Title: The Last Starfighter (1984) Rated: PG Written by: Jonathan Betuel Directed by: Nick Castle Starring: Lance Guest as Alex Robert Preston as Centauri Catherine Mary Stewart as Maggie Dan O'Herlihy as Grig Barbara Bosson as Jane Norman Snow as Xur
By Bo Ransdell from Last Blog on the Left
Pre-screening memories: Sure, the plot seems familiar now: A young man, trapped by circumstances of economics and class, struggles to be something more, something different. He knows there’s an “out there,” a world that he could conquer if he could only get free and find the opportunity. That’s the situation that Alex Rogan (Lance Guest) represents, and, to an eleven year old boy in 1984, it was a projection, quite literally, of everything that a pre-teen felt.
Add to that healthy mix of angst the element of technology, specifically the home video game revolution, and you’ll find that same pre-teen, filled with a vague wanderlust, debating with his friends in the schoolyard whether the Atari 2600 translation of Donkey Kong could hold a candle to the arcade version (it can’t) or if Yar’s Revenge was the best in the 2600 library (it was). So, when a movie made escape possible through the medium of video games, the scales had lifted from my eyes. This was a movie I had to see.
I saw The Last Starfighter a lot as a kid, where it found a lot of screenings thanks to premium cable channels and a brand-spanking-new VCR. I still have the tape on which The Last Starfighter resides, alongside The Terminator. Even as a child, I enjoyed juxtaposition. At every viewing of the film, it reinforced the idea that you can truly excel, if only given the opportunity to do so, and it’s a belief I still subscribe to.
New memories: Seeing it as an adult, it’s hard to quiet the thrilled child still inside, the one who still believes everything is possible if given the chance and that Yar’s Revenge is the best Atari 2600 game. Roughly halfway through my mature, well-considered viewing of The Last Starfighter, I gave up trying to silence him. This was and remains a movie that encourages a sense of wonder, a sense of possibility, and, if you remembered it as a special movie when you were young, seek it out. The optimism of the film is there, and a real sense of magic, managed by genuine emotion thanks to a very talented cast. Sure, the effects, revolutionary at the time, haven’t aged so well, but they fit the imagination of the movie. And it’s that part, the spirit of opportunity in the face of adversity that makes this a treasure.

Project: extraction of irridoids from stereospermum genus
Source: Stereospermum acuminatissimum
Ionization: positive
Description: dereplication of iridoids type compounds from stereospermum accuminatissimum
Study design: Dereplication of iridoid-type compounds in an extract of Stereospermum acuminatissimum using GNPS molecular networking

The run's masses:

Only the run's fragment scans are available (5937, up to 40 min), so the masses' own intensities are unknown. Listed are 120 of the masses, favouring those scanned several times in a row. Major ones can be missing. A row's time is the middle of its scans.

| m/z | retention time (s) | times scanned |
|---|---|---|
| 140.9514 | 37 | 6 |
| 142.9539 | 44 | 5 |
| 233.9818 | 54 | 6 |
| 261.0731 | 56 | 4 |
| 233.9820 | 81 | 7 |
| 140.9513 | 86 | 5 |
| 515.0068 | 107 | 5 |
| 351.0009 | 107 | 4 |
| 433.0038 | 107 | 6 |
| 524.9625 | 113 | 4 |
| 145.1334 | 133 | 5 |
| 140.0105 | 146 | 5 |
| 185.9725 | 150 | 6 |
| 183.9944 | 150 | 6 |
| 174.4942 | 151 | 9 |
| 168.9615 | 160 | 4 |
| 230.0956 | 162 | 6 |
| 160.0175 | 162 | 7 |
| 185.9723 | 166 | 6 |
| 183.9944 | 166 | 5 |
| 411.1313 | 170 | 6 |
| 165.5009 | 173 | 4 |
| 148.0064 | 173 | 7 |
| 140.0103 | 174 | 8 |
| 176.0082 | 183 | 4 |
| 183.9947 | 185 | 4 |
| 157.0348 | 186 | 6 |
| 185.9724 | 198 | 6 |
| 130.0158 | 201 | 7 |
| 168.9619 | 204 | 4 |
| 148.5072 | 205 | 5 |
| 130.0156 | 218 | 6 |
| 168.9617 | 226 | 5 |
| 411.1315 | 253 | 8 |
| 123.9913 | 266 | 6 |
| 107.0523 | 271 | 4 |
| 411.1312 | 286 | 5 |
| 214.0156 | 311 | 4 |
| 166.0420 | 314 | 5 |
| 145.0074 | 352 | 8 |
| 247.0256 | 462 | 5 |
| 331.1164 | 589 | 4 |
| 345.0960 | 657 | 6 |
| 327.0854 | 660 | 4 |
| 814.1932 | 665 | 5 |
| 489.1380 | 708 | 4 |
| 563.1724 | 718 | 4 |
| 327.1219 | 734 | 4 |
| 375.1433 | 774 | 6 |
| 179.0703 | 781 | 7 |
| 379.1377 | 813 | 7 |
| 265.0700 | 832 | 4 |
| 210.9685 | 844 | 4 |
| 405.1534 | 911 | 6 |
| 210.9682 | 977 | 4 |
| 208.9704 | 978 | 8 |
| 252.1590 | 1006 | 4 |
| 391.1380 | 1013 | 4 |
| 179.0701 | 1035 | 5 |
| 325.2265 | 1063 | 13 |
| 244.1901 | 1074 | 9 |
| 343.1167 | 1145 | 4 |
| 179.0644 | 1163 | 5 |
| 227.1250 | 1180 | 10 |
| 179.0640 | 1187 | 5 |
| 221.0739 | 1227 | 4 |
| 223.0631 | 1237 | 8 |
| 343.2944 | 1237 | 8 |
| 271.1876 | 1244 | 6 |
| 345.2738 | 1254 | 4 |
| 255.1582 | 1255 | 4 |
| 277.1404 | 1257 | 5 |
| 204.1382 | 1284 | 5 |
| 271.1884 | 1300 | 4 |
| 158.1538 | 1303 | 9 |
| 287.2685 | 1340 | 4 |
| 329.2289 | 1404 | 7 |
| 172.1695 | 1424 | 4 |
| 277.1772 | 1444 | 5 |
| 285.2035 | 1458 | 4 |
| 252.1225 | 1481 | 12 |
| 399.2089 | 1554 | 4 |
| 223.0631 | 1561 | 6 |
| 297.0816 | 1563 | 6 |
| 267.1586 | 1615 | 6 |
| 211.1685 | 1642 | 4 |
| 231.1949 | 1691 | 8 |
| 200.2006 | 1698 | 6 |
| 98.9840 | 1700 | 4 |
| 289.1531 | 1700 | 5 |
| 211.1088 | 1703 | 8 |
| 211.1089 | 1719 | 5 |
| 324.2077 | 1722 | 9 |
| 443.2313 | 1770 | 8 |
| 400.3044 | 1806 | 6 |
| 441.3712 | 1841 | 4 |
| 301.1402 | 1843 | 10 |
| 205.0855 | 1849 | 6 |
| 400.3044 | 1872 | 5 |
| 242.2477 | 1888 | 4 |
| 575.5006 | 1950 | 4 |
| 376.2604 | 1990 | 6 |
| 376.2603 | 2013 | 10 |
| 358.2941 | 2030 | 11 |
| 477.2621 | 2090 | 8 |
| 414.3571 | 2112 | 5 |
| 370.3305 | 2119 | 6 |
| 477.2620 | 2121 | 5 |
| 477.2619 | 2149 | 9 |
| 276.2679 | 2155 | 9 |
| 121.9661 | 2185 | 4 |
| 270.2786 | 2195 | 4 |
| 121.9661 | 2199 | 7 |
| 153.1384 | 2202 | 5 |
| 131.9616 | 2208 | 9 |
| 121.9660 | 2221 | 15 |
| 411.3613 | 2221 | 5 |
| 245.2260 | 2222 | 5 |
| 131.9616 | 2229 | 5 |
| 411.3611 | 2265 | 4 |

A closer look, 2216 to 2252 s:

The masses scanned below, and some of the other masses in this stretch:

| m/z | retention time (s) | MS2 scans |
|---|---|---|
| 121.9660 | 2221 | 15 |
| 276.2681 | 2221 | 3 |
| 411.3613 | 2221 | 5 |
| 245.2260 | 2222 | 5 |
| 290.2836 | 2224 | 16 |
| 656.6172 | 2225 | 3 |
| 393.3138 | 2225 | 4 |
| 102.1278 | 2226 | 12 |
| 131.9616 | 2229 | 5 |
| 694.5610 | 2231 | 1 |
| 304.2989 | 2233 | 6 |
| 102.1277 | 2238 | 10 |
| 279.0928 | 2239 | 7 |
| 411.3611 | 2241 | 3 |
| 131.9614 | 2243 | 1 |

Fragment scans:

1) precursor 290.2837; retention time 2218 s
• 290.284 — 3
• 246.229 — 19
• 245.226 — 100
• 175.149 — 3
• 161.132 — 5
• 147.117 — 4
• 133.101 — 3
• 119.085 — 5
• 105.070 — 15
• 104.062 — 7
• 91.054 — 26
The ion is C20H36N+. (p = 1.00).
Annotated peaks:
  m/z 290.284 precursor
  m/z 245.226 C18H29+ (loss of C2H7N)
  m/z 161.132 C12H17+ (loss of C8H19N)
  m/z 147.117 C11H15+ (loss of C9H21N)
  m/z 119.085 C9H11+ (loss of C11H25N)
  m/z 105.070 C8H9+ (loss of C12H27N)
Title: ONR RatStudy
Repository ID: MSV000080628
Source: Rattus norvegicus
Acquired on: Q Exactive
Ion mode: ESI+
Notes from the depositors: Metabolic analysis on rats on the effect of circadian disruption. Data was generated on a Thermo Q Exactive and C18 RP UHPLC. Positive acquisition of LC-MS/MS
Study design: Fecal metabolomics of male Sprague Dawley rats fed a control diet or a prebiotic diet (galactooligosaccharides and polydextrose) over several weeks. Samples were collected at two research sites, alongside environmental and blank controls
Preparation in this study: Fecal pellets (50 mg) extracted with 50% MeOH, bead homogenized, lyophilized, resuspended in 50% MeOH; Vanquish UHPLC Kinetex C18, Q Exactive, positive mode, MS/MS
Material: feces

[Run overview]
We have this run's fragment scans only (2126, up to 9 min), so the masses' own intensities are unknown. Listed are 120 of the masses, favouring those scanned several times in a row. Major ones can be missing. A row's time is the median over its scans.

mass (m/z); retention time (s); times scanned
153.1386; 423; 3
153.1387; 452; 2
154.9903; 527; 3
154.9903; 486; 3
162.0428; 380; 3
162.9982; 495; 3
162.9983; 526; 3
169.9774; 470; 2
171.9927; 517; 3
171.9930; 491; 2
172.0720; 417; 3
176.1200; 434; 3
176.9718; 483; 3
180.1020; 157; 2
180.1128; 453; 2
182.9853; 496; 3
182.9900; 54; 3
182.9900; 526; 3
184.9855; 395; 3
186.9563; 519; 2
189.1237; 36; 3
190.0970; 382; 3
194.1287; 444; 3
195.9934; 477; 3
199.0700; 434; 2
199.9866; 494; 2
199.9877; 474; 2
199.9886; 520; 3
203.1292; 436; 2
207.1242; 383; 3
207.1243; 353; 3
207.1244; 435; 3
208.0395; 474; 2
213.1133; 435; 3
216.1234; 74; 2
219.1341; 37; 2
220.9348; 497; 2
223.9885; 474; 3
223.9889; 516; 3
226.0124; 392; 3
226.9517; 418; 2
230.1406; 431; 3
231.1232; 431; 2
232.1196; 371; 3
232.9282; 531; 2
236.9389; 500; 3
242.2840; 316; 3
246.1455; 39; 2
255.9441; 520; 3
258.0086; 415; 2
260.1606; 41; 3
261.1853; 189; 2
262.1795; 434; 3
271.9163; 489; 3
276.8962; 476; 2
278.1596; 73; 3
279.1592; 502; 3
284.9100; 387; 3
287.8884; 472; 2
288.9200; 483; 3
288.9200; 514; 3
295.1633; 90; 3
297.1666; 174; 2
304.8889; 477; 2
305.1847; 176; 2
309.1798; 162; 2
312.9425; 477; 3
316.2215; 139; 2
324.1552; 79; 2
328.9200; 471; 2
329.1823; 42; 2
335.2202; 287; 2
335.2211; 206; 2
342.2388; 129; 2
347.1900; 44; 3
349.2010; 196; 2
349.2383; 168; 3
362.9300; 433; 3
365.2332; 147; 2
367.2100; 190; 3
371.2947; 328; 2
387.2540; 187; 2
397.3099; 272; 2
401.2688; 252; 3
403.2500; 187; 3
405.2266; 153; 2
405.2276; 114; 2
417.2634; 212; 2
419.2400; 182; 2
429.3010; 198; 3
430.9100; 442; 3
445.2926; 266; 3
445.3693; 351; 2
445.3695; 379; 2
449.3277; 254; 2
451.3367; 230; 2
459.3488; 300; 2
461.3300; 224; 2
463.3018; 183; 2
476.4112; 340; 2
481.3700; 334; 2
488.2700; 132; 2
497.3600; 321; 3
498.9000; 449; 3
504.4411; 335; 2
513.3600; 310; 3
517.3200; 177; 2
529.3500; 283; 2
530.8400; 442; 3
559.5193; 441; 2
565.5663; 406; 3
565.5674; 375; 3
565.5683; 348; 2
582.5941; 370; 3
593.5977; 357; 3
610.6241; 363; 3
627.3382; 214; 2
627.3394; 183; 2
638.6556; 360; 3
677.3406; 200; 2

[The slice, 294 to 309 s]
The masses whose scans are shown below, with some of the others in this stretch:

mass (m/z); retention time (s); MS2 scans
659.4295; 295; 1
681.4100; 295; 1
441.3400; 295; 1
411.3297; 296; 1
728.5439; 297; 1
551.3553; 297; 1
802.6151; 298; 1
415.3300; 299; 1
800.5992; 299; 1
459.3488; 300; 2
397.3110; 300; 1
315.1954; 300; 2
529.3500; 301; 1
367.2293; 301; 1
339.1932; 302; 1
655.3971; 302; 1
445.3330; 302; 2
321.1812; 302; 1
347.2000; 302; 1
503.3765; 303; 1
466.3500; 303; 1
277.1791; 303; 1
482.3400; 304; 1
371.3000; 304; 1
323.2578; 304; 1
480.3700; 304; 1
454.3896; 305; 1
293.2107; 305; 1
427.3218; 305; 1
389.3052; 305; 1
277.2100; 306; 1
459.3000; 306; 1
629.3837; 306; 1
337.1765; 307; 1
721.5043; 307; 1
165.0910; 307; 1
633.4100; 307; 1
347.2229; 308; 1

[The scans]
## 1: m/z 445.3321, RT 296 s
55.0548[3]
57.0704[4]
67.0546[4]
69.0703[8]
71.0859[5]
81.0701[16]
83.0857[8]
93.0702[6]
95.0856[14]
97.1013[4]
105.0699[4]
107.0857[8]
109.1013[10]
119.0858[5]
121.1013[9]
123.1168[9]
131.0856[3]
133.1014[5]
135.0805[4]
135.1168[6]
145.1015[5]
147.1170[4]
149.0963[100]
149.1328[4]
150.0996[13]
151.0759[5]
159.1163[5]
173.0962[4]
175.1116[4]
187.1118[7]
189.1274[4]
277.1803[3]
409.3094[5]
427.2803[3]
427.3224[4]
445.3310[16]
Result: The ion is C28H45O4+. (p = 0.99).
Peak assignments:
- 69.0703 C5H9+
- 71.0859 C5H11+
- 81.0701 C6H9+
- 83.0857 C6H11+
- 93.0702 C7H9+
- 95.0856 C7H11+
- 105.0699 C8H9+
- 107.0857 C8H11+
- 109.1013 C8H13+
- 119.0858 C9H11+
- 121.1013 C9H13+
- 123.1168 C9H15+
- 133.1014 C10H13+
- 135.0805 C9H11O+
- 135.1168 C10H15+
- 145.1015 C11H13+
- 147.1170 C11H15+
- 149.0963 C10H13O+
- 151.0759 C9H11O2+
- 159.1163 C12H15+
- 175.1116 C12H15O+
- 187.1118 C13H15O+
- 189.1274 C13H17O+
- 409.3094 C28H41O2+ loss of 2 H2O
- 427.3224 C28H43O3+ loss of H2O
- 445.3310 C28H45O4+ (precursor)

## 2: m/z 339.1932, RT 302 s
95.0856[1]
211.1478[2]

Download Natsukashi’s ‘The Last Starfighter’ podcast here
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Our featured guest: Catherine Mary Stewart
She had first joined us for a chat about Mischief and also spoke about her other cult classic of 1984, Night of the Comet, but Last Starfighter hold a special place in her memories for reasons she recounts for us in the podcast.
After taking a stretch to focus more on being a mom, Catherine is reigniting her career with roles Rising Stars, a film with Fischer that she describes as an anti-American Idol, and a just-announced A Christmas Snow, which she details on her Facebook page (where she personally connects with her fans). You can also follow her at her blog.
Catherine is always a fun, engaging guest and has several tales about working on the set of The Last Starfighter, and we thank her for letting us share them with her.